Kathryn Bigelow has seen Selma twice and did this Q&A with the director – DuVernay just posted this on Facebook.  She called DuVernay’s film “masterful,” and indeed, it is. DuVernay’s film is, like Bigelow’s work, visually compelling throughout, telling its story not just with dialogue but with expressions. It is a thrill to see both of these directors together, defying expectations, rewriting the rules for women.



The Oscar race has never been as divisive as it is in 2014, with factions splitting from the whole to create new worlds where film represents different things for different people. The critics have risen up agains the general consensus in a pronounced way, most notably by taking much of the focus off of American studio product and putting it mostly on films from other countries that have earned their admiration. Russia’s Leviathan, Poland’s Ida, France’s Two Days, One Night – good movies that ought to be considered in what should be renamed the International Academy of Motion Picture Arts and Sciences, as it was once called at its inception. Louis B. Mayer simplified it when he removed “International” from the name.

For the past four years, Best Director has gone to someone born in a country other than America – among them, only Ang Lee is a naturalized U.S. citizen. All of the others have hailed from foreign countries. It makes you wonder what the Americans are doing so wrong, why they can’t dazzle voters the way foreigners can. All that is going to change, however, as the Best Director race is already being led by several prominent Americans, like Richard Linklater, Ava DuVernay, David Fincher, Wes Anderson. They are joined by Alejandro Inarritu, the director that Anne Thompson is predicting to split with Best Picture, making the non-American winning the director category 5 years in a row.

Still, probably none of these directors have a chance of cracking either the DGA’s giant consensus vote or the smaller sampling of Academy directors who vote for the nominees in that category. The critics, though, have introduced films that might have a better chance with the Academy than with the larger guild vote.

First, a tiny factoid worth knowing if you don’t follow this website (since no other site, no other blogger that I’ve read finds this to be as important as I do). In 2012, for the first time since the DGA began handing out awards, the DGA nominees announcement came after Oscar ballots were turned in. The same thing happened last year. The same thing is going to happen again this year.

Here’s how it went down:


Alfonso Cuaron, Gravity Alfonso Cuaron, Gravity
Steve McQueen, 12 Years a Slave Steve McQueen, 12 Years a Slave
Paul Greengrass, Captain Phillips Alexander Payne, Nebraska
David O. Russell, American Hustle David O. Russell, American Hustle
Martin Scorsese, The Wolf of Wall Street Martin Scorsese, The Wolf of Wall Street


Steven Spielberg, Lincoln Steven Spielberg, Lincoln
Ang Lee, Life of Pi Ang Lee, Life of Pi
Ben Affleck, Argo David O. Russell, Silver Linings
Kathryn Bigelow, Zero Dark Thirty Michael Haneke Amour
Tom Hooper, Les Miserables Benh Zeitlin, Beasts of the Southern Wild


Michel Hazanavicius, The Artist Michel Hazanavicius, The Artist+
Martin Scorsese, Hugo Martin Scorsese, Hugo*
Alexander Payne, The Descendants Alexander Payne, The Descendants*
Woody Allen, Midnight in Paris Woody Allen, Midnight in Paris*
David Fincher, The Girl with the Dragon Tattoo Terrence Malick, Tree of Life*


Tom Hooper The King’s Speech Tom Hooper the King’s Speech+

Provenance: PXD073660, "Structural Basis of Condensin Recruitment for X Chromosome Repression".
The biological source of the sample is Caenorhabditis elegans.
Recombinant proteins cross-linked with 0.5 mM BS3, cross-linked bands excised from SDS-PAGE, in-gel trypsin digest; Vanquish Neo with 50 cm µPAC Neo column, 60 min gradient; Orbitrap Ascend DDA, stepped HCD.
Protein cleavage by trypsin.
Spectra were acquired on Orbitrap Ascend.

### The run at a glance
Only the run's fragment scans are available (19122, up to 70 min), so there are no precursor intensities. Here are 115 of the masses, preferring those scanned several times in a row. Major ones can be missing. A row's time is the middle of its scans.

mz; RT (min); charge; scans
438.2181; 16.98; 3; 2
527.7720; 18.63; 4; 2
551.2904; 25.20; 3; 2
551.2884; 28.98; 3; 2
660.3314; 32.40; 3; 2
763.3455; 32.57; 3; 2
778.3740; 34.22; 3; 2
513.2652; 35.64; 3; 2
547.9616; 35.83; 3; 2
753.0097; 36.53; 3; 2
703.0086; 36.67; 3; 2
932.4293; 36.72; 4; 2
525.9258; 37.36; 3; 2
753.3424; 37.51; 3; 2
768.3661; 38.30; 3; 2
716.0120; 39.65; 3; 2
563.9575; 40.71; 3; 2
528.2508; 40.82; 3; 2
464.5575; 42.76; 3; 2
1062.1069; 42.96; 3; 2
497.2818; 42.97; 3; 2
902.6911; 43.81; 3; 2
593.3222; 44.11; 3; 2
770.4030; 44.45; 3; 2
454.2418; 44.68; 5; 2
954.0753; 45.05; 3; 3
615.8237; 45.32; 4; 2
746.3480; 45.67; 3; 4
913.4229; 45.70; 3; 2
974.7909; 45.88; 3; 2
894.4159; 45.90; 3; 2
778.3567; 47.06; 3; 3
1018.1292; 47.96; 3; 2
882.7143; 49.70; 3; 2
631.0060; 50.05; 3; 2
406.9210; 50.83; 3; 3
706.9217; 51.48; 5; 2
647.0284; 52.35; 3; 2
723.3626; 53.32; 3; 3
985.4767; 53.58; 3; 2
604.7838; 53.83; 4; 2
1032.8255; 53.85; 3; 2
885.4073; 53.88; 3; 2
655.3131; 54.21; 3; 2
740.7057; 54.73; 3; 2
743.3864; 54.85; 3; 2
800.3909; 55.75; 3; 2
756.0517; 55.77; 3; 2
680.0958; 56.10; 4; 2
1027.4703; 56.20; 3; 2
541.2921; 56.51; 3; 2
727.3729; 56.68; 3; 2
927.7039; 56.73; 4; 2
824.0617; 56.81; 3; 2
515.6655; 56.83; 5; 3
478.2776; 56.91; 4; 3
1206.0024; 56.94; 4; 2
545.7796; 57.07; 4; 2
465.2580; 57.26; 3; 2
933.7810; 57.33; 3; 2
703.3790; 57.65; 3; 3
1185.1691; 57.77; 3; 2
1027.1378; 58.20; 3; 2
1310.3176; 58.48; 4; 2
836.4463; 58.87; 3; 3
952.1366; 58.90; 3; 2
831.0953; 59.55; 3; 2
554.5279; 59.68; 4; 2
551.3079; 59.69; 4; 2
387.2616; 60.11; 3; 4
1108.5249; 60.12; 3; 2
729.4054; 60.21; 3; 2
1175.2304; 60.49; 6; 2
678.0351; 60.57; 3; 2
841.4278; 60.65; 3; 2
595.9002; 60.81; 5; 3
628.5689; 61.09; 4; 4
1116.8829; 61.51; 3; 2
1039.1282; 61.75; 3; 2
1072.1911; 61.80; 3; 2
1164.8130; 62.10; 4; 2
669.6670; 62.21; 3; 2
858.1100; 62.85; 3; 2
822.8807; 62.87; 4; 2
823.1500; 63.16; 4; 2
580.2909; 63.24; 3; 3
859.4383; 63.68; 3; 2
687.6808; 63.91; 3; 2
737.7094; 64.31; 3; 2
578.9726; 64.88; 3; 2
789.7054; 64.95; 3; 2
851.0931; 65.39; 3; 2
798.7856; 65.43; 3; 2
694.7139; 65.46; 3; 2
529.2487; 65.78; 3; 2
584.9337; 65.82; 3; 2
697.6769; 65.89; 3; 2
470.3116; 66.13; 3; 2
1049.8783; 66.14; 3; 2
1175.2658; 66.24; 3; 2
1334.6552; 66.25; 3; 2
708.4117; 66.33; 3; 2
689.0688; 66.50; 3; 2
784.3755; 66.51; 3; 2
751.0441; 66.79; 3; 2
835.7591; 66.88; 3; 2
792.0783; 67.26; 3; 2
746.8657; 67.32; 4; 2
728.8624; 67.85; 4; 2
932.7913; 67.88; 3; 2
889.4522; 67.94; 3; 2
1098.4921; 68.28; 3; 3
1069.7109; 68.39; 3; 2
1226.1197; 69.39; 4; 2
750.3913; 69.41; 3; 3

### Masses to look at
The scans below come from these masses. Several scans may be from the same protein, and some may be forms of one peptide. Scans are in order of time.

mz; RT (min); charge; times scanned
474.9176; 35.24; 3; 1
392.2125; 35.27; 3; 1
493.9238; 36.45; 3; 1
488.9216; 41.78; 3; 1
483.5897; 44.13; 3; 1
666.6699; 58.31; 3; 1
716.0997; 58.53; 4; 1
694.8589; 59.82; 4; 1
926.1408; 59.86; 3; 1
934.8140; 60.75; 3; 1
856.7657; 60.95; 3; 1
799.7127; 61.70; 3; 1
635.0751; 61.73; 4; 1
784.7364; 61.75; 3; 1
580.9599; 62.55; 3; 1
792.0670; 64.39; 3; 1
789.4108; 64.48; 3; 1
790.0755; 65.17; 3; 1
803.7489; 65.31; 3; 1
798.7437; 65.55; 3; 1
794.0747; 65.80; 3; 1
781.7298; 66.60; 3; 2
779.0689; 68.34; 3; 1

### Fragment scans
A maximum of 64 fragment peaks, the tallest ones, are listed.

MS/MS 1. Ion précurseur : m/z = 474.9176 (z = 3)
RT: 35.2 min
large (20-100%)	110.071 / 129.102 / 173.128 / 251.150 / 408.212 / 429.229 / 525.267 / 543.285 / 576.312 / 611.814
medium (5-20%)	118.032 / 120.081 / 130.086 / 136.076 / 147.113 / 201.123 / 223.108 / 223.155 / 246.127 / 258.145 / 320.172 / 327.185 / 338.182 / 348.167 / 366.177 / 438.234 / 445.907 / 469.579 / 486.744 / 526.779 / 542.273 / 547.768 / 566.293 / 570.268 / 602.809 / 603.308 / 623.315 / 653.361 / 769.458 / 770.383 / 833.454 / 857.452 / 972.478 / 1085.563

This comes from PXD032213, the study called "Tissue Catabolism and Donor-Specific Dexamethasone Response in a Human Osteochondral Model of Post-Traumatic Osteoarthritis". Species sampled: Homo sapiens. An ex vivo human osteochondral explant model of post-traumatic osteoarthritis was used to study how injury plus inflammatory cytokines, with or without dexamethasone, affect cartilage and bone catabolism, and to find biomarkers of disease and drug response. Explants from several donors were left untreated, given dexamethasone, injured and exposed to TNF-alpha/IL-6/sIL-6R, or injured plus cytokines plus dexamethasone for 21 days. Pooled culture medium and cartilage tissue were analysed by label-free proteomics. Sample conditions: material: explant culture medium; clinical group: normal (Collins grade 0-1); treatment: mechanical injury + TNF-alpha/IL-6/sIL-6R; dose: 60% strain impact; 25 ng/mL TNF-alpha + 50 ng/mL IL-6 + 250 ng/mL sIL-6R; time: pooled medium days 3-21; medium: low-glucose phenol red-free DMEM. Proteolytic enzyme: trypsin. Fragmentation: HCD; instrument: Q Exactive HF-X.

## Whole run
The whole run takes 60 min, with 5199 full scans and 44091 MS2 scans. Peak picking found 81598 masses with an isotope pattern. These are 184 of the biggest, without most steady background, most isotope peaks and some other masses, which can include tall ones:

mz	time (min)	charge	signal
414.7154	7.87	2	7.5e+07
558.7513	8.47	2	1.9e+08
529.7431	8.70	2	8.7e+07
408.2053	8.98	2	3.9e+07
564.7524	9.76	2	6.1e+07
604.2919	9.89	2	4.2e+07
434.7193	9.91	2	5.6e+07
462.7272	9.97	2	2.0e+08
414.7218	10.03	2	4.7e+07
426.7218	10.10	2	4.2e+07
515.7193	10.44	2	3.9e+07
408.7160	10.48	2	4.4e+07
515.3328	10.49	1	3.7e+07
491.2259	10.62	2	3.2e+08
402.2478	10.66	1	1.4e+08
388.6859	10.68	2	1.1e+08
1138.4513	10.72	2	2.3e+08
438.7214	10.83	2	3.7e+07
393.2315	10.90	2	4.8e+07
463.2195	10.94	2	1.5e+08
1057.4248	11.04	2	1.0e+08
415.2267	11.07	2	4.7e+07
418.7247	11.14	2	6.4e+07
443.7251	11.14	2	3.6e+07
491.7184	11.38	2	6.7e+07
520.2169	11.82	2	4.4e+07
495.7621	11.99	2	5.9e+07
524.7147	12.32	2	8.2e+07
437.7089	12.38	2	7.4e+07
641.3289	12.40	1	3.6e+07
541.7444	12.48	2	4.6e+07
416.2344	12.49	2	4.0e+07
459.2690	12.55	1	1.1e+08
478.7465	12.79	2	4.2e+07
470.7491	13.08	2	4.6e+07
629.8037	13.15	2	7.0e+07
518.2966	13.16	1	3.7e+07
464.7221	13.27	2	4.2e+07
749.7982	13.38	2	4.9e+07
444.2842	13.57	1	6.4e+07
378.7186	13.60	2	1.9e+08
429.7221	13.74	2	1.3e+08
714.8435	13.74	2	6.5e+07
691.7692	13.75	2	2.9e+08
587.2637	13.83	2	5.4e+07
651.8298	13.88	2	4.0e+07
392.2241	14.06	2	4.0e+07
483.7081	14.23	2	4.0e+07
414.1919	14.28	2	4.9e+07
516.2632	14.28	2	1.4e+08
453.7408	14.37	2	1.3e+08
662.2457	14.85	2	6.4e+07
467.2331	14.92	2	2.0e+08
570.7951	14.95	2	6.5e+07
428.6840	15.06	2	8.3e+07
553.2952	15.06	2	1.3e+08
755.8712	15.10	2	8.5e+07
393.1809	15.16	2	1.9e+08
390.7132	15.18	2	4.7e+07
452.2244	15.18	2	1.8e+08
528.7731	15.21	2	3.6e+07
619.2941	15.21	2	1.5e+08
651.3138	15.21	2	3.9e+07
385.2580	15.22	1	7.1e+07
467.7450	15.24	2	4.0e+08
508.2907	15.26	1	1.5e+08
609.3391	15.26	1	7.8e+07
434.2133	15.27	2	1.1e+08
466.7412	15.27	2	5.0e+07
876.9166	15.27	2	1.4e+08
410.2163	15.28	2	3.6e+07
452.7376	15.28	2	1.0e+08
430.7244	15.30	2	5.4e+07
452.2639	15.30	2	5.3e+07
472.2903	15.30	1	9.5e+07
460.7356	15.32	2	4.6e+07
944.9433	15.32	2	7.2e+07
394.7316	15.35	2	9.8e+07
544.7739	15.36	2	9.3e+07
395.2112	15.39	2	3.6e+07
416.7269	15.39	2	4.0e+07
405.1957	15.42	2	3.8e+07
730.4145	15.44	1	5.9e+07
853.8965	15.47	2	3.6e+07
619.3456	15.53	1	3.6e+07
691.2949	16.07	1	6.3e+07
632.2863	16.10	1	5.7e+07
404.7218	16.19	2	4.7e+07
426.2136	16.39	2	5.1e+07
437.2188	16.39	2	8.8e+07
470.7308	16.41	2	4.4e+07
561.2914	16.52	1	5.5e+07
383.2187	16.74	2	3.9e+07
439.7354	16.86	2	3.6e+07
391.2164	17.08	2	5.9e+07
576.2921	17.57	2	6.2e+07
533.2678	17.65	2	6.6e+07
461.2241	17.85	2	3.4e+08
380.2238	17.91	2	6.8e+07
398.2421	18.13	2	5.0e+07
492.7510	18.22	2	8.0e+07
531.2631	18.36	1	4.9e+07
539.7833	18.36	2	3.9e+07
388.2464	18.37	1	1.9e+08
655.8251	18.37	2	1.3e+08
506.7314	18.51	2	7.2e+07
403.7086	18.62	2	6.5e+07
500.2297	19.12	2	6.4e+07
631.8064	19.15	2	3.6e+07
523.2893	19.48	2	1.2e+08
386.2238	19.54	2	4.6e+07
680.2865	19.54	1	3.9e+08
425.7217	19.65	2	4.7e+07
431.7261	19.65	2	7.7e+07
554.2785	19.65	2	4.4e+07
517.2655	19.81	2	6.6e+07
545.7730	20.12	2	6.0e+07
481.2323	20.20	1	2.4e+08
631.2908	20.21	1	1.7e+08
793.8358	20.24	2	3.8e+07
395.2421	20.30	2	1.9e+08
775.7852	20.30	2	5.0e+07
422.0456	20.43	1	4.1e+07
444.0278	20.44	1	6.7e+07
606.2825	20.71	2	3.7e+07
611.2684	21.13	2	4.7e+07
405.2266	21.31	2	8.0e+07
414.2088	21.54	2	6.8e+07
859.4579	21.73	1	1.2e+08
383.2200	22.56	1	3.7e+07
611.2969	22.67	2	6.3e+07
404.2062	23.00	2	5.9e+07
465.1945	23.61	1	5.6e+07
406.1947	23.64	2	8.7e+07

David Fincher, Social Network David Fincher, Social Network*
Darren Aronofsky, Black Swan Darren Aronofsky, Black Swan*
David O’Russell, The Fighter David O’Russell, The Fighter*
Christopher Nolan, Inception* The Coens, True Grit*


Kathryn Bigelow, The Hurt Locker Bigelow, Hurt Locker+
Lee Daniels, Precious Lee Daniels, Precious*
Jason Reitman, Up in the Air Jason Reitman, Up in the Air*
Quentin Tarantino, Inglourious Basterds Tarantino, Inglourious Basterds*
Jim Cameron, Avatar Jim Cameron, Avatar*

You can check out our DGA/Best Picture chart here to see how they lined up in previous years, but what’s most interesting to note is what happened two years ago, when the consensus picks Kathryn Bigelow and Ben Affleck were left of the Academy’s list. It caused quite a bit of uproar and was just one of the other details about Zero Dark Thirty and Argo that tied them together. Argo was “Zero Dark Thirty lite,” or “Zero Dark Thirty if the Americans were the good guys.” The one thing everyone seemed sure of was that both of those directors would be nominated.

But in a race with more than five Best Picture contenders, you’re not necessarily looking at Best Director the same way anymore. You’re looking at splitting up the two categories, not just how the Ben Affleck year, and the following year did it, where you had a split between Picture and director, but how you think about best Picture overall.

Academy voters have five slots to put down their nominees for Best Picture of the Year. Only five. Yet the race allows for more than five. The only real way we have of knowing how popular a film is overall with the Academy is how many branches nominate that film, but I’m going to go one further and say ESPECIALLY the director category.

The reason is that Director and Picture have been tied together for almost as long as the Academy has given out awards, give or take an early decade or two, but especially once they agreed to hand out five Best Picture nominees and five Best Director nominees.

While last year’s lineup, compared to the DGA, only missed one name, 2012’s missed three of the five names. That was a crazy irregularity when you look back on DGA/Academy history.

So if you go by nominations overall and look at what films were nominated for Best Picture in 2012 and what films were nominated for Best Director you can kind of see which films had the consensus, and therefore had a better shot at the DGA, and which films didn’t.